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Sunday, May 26 Politics

Gay lawmakers pushing bills to boost awareness, fight HIV

HARTFORD — They want to create a statewide LGBTQ network, hope to increase access to HIV prevention medication and are pushing to ban “gay and transgender panic” as a criminal defense.

The state’s only openly gay lawmakers, Rep. Raghib Allie-Brennan, D-Bethel, and Rep. Jeff Currey, D-East Hartford, are fighting for new legislation to help LGBTQ individuals in Connecticut. They filed three bills addressing these issues Friday.

“These are three things we can champion and get across the finish line, hopefully,” Allie-Brennan said Tuesday. “They are important and affect different communities, each one of them.”

About 100,000 LGBT individuals live in Connecticut, according to the Movement Advancement Project, a nonprofit think-tank focusing on LGBT issues. That’s approximately 3.5 percent of the state’s adult population.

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Currey said Connecticut needs a network with about $100,000 in state funding to assess the needs of the state’s LGBTQ population and provide “mini grants” to nonprofits tackling key initiatives. New York and California have a similar networks in place.

“We do know especially within the Northeast and Northwest corners (of Connecticut), it is definitely more difficult to find ways in which we can get those programs or activities in those areas,” Currey said.

The lawmakers want to eliminate the need for parental consent when minors want to start using the HIV prevention drug, pre-exposure prophylaxis (PrEP). Taking the pill daily reduces the risk of contracting HIV from sex by more than 90 percent, according to the U.S. Department of Health and Human Services.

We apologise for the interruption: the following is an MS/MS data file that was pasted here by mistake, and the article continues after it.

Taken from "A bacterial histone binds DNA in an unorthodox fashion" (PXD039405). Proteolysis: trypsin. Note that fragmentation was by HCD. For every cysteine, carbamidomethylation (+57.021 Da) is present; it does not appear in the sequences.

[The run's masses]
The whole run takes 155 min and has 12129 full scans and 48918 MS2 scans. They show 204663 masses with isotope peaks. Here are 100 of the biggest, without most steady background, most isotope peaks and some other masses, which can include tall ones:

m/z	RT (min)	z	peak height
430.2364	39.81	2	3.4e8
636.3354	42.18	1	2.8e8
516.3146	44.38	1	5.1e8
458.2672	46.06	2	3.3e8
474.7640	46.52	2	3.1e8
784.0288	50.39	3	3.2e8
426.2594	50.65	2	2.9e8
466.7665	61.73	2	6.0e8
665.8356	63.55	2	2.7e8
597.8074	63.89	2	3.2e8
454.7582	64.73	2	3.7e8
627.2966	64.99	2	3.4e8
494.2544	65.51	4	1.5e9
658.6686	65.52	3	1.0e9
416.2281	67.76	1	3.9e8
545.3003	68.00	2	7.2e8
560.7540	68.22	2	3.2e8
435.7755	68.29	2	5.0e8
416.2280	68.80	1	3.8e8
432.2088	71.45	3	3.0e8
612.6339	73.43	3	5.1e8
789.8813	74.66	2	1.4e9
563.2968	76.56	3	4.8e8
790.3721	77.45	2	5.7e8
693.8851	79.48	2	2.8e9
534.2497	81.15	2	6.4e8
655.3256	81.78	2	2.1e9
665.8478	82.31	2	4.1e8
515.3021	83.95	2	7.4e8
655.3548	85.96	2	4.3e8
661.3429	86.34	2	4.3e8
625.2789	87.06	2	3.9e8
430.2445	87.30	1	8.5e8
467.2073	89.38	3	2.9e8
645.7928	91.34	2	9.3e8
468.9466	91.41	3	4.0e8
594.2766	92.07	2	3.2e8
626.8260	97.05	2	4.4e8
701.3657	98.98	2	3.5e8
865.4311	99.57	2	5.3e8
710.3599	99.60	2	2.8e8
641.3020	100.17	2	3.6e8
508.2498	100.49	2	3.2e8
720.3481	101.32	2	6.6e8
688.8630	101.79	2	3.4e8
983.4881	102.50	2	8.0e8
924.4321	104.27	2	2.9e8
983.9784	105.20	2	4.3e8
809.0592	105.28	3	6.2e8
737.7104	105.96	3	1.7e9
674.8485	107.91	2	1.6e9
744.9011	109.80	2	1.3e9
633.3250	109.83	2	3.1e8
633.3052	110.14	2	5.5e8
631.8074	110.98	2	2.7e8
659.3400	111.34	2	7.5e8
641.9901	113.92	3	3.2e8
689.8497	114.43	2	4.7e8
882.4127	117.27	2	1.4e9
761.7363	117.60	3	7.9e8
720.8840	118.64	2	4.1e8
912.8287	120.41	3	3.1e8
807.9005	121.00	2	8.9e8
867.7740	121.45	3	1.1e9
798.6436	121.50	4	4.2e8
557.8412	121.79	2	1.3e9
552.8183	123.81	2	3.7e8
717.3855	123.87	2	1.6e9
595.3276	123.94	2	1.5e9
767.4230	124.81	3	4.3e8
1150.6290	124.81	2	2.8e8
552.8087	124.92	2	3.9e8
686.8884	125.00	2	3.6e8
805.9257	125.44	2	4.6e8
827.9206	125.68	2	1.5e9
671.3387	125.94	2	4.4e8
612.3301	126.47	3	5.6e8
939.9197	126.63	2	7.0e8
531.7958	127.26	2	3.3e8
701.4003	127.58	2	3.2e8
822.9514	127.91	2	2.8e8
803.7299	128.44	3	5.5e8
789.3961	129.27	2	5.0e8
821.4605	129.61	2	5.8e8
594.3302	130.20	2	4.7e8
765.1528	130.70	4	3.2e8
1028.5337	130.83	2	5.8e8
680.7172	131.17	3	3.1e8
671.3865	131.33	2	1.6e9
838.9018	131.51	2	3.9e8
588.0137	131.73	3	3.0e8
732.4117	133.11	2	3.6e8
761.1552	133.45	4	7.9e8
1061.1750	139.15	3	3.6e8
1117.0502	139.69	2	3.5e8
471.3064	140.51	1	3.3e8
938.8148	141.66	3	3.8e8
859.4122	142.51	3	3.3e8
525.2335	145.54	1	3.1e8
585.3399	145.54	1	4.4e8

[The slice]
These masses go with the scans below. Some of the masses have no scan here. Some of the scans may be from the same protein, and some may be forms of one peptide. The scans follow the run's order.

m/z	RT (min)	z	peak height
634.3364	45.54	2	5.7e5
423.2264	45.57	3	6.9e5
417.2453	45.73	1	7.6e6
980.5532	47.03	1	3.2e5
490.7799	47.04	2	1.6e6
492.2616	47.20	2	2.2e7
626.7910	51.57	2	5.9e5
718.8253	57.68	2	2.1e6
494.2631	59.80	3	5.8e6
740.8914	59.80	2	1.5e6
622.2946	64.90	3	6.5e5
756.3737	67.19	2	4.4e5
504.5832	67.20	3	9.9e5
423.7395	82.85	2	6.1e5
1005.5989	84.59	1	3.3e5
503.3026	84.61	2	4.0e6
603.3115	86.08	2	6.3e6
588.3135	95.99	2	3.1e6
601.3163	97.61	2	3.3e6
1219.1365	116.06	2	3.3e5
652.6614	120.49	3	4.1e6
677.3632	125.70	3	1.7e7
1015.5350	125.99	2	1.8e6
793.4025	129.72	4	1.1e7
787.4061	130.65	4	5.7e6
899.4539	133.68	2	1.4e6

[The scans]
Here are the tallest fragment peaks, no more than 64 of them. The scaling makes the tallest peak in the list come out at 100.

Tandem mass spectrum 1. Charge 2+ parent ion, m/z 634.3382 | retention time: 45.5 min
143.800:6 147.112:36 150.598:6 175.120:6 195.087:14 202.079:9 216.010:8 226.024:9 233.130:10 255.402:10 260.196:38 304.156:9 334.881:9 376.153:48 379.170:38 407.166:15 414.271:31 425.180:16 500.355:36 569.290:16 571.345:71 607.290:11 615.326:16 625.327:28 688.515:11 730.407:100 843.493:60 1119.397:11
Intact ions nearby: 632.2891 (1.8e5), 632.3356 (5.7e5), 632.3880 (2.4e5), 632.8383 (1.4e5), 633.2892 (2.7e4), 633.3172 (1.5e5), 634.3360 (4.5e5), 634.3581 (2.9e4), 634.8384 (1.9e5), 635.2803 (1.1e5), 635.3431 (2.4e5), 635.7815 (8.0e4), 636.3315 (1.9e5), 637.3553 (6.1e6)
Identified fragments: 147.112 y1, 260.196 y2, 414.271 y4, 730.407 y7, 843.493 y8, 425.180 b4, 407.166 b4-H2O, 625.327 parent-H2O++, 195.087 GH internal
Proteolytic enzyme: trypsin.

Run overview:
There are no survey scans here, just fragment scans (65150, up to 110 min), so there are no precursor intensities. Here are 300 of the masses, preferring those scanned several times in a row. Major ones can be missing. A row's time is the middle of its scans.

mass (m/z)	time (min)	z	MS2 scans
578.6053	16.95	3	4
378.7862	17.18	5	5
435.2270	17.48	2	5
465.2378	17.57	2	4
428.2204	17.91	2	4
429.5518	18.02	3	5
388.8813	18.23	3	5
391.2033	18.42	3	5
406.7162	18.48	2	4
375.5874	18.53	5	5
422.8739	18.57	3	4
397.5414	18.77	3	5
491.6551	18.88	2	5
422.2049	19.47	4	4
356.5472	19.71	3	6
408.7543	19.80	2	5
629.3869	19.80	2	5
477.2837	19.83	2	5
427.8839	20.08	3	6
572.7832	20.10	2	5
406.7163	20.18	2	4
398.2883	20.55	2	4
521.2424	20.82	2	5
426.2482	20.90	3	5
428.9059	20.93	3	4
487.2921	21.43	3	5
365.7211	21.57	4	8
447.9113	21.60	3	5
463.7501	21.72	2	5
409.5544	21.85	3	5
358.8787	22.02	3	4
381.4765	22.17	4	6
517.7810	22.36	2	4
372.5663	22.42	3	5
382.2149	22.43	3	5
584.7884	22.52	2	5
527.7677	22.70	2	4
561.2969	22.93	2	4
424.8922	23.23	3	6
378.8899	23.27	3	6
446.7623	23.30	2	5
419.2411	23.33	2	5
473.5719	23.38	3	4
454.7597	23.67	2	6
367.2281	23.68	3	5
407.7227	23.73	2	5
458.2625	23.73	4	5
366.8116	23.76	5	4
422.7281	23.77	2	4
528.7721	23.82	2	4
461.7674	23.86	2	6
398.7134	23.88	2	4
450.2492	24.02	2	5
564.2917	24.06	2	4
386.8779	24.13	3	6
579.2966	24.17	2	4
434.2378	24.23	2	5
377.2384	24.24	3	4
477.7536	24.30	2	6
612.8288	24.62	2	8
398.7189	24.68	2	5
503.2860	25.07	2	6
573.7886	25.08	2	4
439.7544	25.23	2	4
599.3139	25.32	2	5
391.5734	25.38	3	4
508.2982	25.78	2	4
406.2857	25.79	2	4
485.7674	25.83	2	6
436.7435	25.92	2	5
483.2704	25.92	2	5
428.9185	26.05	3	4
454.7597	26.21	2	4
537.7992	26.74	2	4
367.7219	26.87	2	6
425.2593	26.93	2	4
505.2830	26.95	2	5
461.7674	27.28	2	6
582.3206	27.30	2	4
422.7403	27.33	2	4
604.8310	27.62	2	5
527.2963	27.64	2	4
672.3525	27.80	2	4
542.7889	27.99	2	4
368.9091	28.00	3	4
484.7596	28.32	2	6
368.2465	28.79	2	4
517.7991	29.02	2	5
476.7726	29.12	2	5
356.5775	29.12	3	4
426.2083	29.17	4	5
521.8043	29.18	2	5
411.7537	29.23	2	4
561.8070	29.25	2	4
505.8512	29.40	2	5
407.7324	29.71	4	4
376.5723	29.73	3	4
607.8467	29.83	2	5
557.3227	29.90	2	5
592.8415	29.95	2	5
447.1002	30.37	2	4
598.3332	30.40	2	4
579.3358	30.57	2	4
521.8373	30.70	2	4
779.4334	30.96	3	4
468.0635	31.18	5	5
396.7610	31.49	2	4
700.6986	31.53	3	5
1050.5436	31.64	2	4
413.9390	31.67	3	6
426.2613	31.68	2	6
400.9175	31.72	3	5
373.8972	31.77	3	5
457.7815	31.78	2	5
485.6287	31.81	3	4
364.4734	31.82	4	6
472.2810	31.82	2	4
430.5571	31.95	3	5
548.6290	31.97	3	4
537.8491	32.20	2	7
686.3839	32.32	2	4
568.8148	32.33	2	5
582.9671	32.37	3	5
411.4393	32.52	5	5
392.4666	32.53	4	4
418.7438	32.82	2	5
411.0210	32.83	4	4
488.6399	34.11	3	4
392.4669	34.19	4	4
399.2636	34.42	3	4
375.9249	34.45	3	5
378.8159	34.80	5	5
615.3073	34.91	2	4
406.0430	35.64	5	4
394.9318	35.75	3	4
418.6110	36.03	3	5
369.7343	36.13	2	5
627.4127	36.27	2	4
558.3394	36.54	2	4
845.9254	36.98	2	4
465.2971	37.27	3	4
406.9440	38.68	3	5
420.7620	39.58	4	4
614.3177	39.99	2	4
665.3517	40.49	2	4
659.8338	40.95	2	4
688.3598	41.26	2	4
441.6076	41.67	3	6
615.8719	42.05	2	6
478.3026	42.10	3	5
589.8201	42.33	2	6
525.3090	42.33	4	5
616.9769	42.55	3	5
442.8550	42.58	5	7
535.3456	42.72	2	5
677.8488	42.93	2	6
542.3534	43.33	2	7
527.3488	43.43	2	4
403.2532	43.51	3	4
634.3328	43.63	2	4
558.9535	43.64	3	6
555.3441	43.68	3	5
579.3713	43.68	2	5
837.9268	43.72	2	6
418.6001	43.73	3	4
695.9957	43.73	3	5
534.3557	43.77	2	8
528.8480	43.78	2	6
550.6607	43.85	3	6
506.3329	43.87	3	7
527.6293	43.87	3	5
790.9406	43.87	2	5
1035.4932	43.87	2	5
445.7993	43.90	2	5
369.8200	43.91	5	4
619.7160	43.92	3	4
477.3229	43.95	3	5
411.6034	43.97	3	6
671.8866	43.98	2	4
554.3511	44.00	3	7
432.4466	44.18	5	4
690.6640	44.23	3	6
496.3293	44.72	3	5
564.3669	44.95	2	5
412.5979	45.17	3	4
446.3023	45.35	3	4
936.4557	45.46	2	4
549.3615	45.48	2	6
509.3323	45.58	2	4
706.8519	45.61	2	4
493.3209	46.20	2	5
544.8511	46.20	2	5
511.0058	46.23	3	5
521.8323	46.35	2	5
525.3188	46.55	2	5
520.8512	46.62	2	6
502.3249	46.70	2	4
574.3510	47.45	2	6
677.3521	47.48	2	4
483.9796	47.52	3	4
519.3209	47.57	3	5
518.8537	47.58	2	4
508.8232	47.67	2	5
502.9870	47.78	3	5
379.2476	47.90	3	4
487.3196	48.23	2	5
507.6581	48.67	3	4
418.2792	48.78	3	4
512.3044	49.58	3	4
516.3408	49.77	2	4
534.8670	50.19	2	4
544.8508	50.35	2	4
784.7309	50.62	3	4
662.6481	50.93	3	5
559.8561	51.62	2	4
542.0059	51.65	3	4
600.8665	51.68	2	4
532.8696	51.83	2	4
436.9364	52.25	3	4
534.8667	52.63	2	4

“You have to view it almost like contraceptive,” said Allie-Brennan, a former board member at Triangle Community Center in Norwalk. “Teens are having sex. ... about 20 percent of new HIV infections are between the ages of 13 and 22.”

HIV is a particular issue for black men in Connecticut, who were nine times more likely than white males to be diagnosed with HIV in 2016, the CT Mirror reported.

The Centers for Disease Control projects that half of all black men who have sex with men could be diagnosed with HIV in their lifetime, if trends continue. The number is one in four for Latino gay men.

In addition to the bills by Currey and Allie-Brennan, Martin Looney, D-New Haven, the Senate President Pro Tempore, has filed a bill to ban “gay and transgender panic” as a criminal defense to justify violence. That means a suspect in an act of violence can’t use the fact that he or she was surprised or stunned by hearing that someone is gay or transgender to excuse their actions.

Looney was unaware of any such instances in Connecticut. But Allie-Brennan said he was more convinced that this legislation is needed following the U.S. Supreme Court’s decision Tuesday to green-light the Trump administration’s plan to restrict military service by transgender men and women.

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“It’s important to the community that while they are seeing on a national level, the community being demonized or singled out and targeted, there are people here in Connecticut that identify with them that are pushing to make sure they still have a voice and they feel safe,” he said.

emunson@hearstmediact.com; Twitter: @emiliemunson

Emilie Munson|Capitol Reporter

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